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Iran Says Imprisonment Of British National Not Linked To UK Debt

British-Iranian dual citizen Nazanin Zaghari-Ratcliffe, who was arrested by Iranian security when trying to return home.

A spokesman for the Islamic Republic’s Foreign Ministry denies any connection between the imprisonment of an Iraninan-British mother in Tehran and the UK’s four-decade-old debt to Iran, after Radio Farda aired an interview with her husband alleging the contrary.

Two years ago, Nazanin Zaghari-Ratcliffe, 38, was on a trip to Iran with her toddler, Gabriella, to celebrate the Iranian New year, Norouz. On her way back home to the UK in 2016, she was arrested at the airport in Tehran. She is currently serving a six-year sentence in Tehran’s notorious Evin Prison for “undermining the regime.”

On the second anniversary of Nazanin’s detention, her husband Richard Ratcliffe told Radio Farda that a member of Iran’s judiciary had told him his wife is in prison because of the UK’s 450 million-pound (roughly $640 million) debt to Iran.

“Iranian Foreign Ministry Spokesman Bahram Ghasemi dismissed the anti-Iran allegations spread by the media that Zaghari’s imprisonment is because of the UK’s debt to Iran,” the semi-official Mehr News Agency (MNA) reported April 8 without referencing the Radio Farda interview.

Ghasemi told the Islamic Revolutionary Guards Corps (IRGC) affiliated Fars News Agency (FNA) that any suggestion that Ratcliffe’s imprisonment is in retaliation for debt owed to Iran by the UK is “baseless speculation.”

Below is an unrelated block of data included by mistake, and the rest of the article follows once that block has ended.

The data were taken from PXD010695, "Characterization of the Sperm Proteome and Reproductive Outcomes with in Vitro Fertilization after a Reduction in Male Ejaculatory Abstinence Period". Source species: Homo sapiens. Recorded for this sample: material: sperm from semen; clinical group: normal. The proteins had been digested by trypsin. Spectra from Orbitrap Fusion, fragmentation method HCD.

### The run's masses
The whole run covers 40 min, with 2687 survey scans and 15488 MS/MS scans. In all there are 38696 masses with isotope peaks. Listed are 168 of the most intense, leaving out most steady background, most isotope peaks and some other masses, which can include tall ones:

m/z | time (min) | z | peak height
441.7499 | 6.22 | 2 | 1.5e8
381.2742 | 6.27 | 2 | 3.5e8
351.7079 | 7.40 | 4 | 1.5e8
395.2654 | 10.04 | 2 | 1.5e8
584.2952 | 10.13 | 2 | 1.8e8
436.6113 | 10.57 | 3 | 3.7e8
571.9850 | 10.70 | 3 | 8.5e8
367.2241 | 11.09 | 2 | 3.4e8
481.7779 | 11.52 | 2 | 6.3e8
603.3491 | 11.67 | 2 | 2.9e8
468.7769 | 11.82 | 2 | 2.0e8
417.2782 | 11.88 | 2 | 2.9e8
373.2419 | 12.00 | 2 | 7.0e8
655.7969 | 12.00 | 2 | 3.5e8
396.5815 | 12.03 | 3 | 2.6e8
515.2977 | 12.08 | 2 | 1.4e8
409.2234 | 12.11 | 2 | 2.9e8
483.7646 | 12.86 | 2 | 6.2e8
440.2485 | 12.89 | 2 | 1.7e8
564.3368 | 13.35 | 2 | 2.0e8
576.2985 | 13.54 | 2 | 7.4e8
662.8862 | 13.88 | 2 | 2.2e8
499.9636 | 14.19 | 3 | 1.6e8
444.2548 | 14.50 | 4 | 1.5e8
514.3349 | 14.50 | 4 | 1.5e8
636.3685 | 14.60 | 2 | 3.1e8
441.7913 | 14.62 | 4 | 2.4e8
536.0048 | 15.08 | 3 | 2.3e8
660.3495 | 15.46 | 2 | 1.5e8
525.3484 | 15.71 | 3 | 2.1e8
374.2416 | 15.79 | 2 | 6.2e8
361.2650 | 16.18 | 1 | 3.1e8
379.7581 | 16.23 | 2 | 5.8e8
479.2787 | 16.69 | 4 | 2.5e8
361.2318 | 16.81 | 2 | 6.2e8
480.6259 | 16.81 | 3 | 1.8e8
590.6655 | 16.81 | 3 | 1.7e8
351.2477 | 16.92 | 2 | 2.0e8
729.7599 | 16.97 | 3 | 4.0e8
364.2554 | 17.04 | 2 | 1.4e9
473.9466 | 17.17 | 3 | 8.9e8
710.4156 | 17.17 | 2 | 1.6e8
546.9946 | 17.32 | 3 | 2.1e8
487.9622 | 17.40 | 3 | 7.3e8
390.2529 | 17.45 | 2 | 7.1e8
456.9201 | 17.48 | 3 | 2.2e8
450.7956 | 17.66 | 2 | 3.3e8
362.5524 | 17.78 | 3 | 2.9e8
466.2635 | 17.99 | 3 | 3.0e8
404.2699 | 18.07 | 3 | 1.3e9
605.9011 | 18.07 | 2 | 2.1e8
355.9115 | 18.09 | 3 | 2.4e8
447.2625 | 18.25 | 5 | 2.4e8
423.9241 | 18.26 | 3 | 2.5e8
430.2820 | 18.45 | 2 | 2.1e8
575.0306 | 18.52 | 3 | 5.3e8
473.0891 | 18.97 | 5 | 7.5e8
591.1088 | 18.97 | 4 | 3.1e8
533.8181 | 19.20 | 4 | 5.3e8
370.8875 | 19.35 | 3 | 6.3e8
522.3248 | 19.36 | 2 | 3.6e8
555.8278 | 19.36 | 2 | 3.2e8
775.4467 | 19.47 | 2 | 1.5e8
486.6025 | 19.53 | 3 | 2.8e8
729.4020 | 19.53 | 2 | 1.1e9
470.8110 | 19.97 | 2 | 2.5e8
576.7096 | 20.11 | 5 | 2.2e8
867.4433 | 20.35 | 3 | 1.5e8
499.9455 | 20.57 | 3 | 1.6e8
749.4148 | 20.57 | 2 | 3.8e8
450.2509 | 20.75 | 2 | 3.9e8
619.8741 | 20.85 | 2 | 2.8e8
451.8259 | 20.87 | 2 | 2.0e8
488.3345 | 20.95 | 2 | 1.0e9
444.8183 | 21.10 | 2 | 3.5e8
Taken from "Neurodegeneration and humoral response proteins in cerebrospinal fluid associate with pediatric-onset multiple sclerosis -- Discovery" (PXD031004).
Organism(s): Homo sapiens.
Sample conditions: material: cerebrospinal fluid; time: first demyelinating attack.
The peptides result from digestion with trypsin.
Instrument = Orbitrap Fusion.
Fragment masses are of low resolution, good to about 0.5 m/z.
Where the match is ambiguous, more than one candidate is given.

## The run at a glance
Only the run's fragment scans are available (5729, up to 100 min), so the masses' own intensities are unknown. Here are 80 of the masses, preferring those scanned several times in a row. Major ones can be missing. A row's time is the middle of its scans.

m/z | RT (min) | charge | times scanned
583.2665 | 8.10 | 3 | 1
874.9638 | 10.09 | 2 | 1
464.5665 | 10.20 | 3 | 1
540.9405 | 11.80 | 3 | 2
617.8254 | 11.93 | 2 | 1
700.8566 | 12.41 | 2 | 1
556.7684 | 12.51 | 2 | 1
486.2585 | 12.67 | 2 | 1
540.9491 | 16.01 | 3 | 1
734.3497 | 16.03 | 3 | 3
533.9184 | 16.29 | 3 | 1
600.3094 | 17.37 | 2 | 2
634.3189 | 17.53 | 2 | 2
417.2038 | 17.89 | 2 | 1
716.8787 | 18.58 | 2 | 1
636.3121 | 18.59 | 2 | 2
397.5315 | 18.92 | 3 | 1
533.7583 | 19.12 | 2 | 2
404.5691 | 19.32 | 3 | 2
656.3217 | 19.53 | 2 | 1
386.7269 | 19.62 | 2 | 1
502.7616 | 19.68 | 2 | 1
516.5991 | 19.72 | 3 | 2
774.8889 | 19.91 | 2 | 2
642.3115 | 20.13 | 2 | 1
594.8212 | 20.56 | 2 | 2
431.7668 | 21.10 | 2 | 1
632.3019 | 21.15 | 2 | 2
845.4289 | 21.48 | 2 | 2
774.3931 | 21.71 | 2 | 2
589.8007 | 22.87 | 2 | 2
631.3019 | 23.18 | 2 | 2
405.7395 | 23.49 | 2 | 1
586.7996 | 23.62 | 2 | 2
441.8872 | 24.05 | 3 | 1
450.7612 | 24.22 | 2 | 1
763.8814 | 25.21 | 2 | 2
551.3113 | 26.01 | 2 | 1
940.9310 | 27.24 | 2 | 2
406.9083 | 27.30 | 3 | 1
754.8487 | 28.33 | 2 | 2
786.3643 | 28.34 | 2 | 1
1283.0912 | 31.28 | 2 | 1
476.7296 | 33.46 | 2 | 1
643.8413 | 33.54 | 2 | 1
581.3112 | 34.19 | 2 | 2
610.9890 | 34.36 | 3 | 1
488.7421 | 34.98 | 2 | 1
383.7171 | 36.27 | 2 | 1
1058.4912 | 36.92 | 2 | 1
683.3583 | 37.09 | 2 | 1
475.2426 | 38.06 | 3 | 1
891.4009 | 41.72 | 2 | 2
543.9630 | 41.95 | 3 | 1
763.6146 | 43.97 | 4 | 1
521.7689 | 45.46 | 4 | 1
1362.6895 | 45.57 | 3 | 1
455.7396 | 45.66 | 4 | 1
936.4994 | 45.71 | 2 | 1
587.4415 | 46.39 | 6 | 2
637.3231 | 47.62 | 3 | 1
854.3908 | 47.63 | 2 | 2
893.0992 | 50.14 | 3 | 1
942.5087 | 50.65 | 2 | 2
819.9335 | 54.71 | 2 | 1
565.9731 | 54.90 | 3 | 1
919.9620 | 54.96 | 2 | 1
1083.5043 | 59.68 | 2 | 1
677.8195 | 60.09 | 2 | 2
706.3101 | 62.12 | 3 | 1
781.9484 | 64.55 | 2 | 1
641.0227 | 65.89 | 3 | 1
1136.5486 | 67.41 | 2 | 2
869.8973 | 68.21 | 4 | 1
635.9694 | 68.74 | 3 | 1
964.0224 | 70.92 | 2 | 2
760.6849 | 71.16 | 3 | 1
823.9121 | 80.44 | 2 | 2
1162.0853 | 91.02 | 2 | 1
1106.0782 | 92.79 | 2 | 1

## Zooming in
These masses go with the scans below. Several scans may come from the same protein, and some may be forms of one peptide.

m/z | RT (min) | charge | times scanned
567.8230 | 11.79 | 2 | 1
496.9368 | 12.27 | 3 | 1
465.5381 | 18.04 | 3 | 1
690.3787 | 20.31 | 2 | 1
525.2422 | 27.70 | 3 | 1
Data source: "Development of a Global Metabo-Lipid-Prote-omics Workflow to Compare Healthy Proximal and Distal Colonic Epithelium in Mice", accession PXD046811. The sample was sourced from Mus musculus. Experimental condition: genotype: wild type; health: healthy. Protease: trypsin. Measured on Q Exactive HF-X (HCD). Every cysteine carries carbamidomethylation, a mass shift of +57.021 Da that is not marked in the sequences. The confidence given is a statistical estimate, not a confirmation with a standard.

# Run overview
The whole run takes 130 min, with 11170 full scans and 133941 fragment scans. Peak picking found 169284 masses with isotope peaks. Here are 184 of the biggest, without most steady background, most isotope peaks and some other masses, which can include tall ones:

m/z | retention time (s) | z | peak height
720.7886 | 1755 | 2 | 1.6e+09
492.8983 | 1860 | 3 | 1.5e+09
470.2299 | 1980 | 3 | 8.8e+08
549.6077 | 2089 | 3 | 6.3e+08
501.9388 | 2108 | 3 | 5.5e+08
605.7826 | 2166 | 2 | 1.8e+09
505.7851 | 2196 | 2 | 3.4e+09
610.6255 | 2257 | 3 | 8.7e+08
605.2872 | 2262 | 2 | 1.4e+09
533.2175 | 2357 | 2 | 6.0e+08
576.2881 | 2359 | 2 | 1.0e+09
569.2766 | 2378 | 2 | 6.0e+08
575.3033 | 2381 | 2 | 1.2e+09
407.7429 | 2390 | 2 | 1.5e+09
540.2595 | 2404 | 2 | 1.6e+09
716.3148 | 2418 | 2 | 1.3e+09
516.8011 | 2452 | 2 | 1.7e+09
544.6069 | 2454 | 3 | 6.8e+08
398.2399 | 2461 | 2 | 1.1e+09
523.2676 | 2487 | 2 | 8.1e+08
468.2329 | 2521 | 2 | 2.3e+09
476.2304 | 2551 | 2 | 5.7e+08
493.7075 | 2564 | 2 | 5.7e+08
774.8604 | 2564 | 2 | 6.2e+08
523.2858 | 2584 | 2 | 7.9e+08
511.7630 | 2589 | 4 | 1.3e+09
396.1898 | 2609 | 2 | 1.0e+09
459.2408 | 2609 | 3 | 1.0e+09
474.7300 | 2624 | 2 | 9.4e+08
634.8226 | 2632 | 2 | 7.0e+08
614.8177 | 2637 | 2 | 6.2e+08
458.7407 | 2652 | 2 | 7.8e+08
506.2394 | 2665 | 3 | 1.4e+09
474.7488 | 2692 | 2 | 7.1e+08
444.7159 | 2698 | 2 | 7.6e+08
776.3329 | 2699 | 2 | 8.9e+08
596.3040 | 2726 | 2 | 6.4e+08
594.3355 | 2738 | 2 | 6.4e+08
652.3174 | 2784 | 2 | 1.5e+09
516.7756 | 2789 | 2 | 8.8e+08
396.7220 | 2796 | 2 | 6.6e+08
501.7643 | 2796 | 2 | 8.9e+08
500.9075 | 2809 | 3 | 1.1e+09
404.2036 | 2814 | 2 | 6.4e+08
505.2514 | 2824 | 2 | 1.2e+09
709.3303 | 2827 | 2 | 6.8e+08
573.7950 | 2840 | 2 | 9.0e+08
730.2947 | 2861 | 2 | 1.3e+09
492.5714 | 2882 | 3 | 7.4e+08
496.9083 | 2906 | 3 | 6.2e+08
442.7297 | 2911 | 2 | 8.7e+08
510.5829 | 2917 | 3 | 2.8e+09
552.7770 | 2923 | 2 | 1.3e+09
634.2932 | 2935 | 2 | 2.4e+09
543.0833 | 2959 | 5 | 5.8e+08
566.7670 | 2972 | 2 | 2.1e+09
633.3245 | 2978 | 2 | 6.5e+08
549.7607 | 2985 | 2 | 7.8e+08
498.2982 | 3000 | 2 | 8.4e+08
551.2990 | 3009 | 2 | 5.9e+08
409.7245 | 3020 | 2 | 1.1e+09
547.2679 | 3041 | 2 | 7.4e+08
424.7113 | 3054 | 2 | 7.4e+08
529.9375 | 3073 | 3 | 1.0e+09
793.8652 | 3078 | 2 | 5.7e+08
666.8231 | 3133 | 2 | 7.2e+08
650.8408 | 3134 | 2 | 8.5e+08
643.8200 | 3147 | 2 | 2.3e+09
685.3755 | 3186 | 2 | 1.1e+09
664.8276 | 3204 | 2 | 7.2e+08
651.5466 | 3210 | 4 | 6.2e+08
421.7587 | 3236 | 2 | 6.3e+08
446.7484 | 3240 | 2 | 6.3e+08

“Ms. Zaghari, as an Iranian citizen, has been found guilty by an Iranian court and security entities, was tried according to the laws of the Islamic Republic of Iran, and now she is serving her sentence according to the same laws,” Ghasemi said. “There is no connection between her conviction and the bilateral relations between Tehran and London, and assuredly this is not a case relevant to some problems or financial disputers between Iran and the UK.”

British officials have also denied any link between Ratclifffe’s imprisonment and any outstanding debt between the two countries.

Nevertheless, in his interview with Radio Farda, Richard Ratcliffe insisted that officials in charge of his wife’s case have repeatedly asked him to press the UK government to pay its debt to Iran and pave the way for her release.

“Publicly, they deny the existence of any link between the two cases, but their messages behind closed doors are different,” Mr. Ratcliffe told Radio Farda.

The British debt to Iran dates back to the late 1970s when the Shah of Iran paid Britain 650 million pounds for 1,750 Chieftain tanks, but only 185 had been delivered when the Islamic Revolution forced the Shah to leave Iran in 1979 and the new government cancelled the order.

Britain was told to pay back 450 million pounds by the International Chamber of Commerce in a 2009 ruling. Though London has accepted the liability, disagreements over the interest rate and how the money could be transferred to Tehran without breaking international sanctions have delayed the repayment.

Furthermore, several British politicians and MPs have warned the UK’s Foreign Minister Boris Johnson not to pay the debt in exchange for Nazanin Zaghari-Ratcliffe’s freedom, as it would be seen as a ransom and could endanger the lives of UK citizens across the world.

“This payment must not be in anyway linked to the release of a British citizen, otherwise it could be seen as a ransom and that opens a Pandora’s Box and puts UK citizens in danger around the world if countries believe the UK will pay blackmail ransoms,” Tory MP Andrew Bridgen told The Mail Online.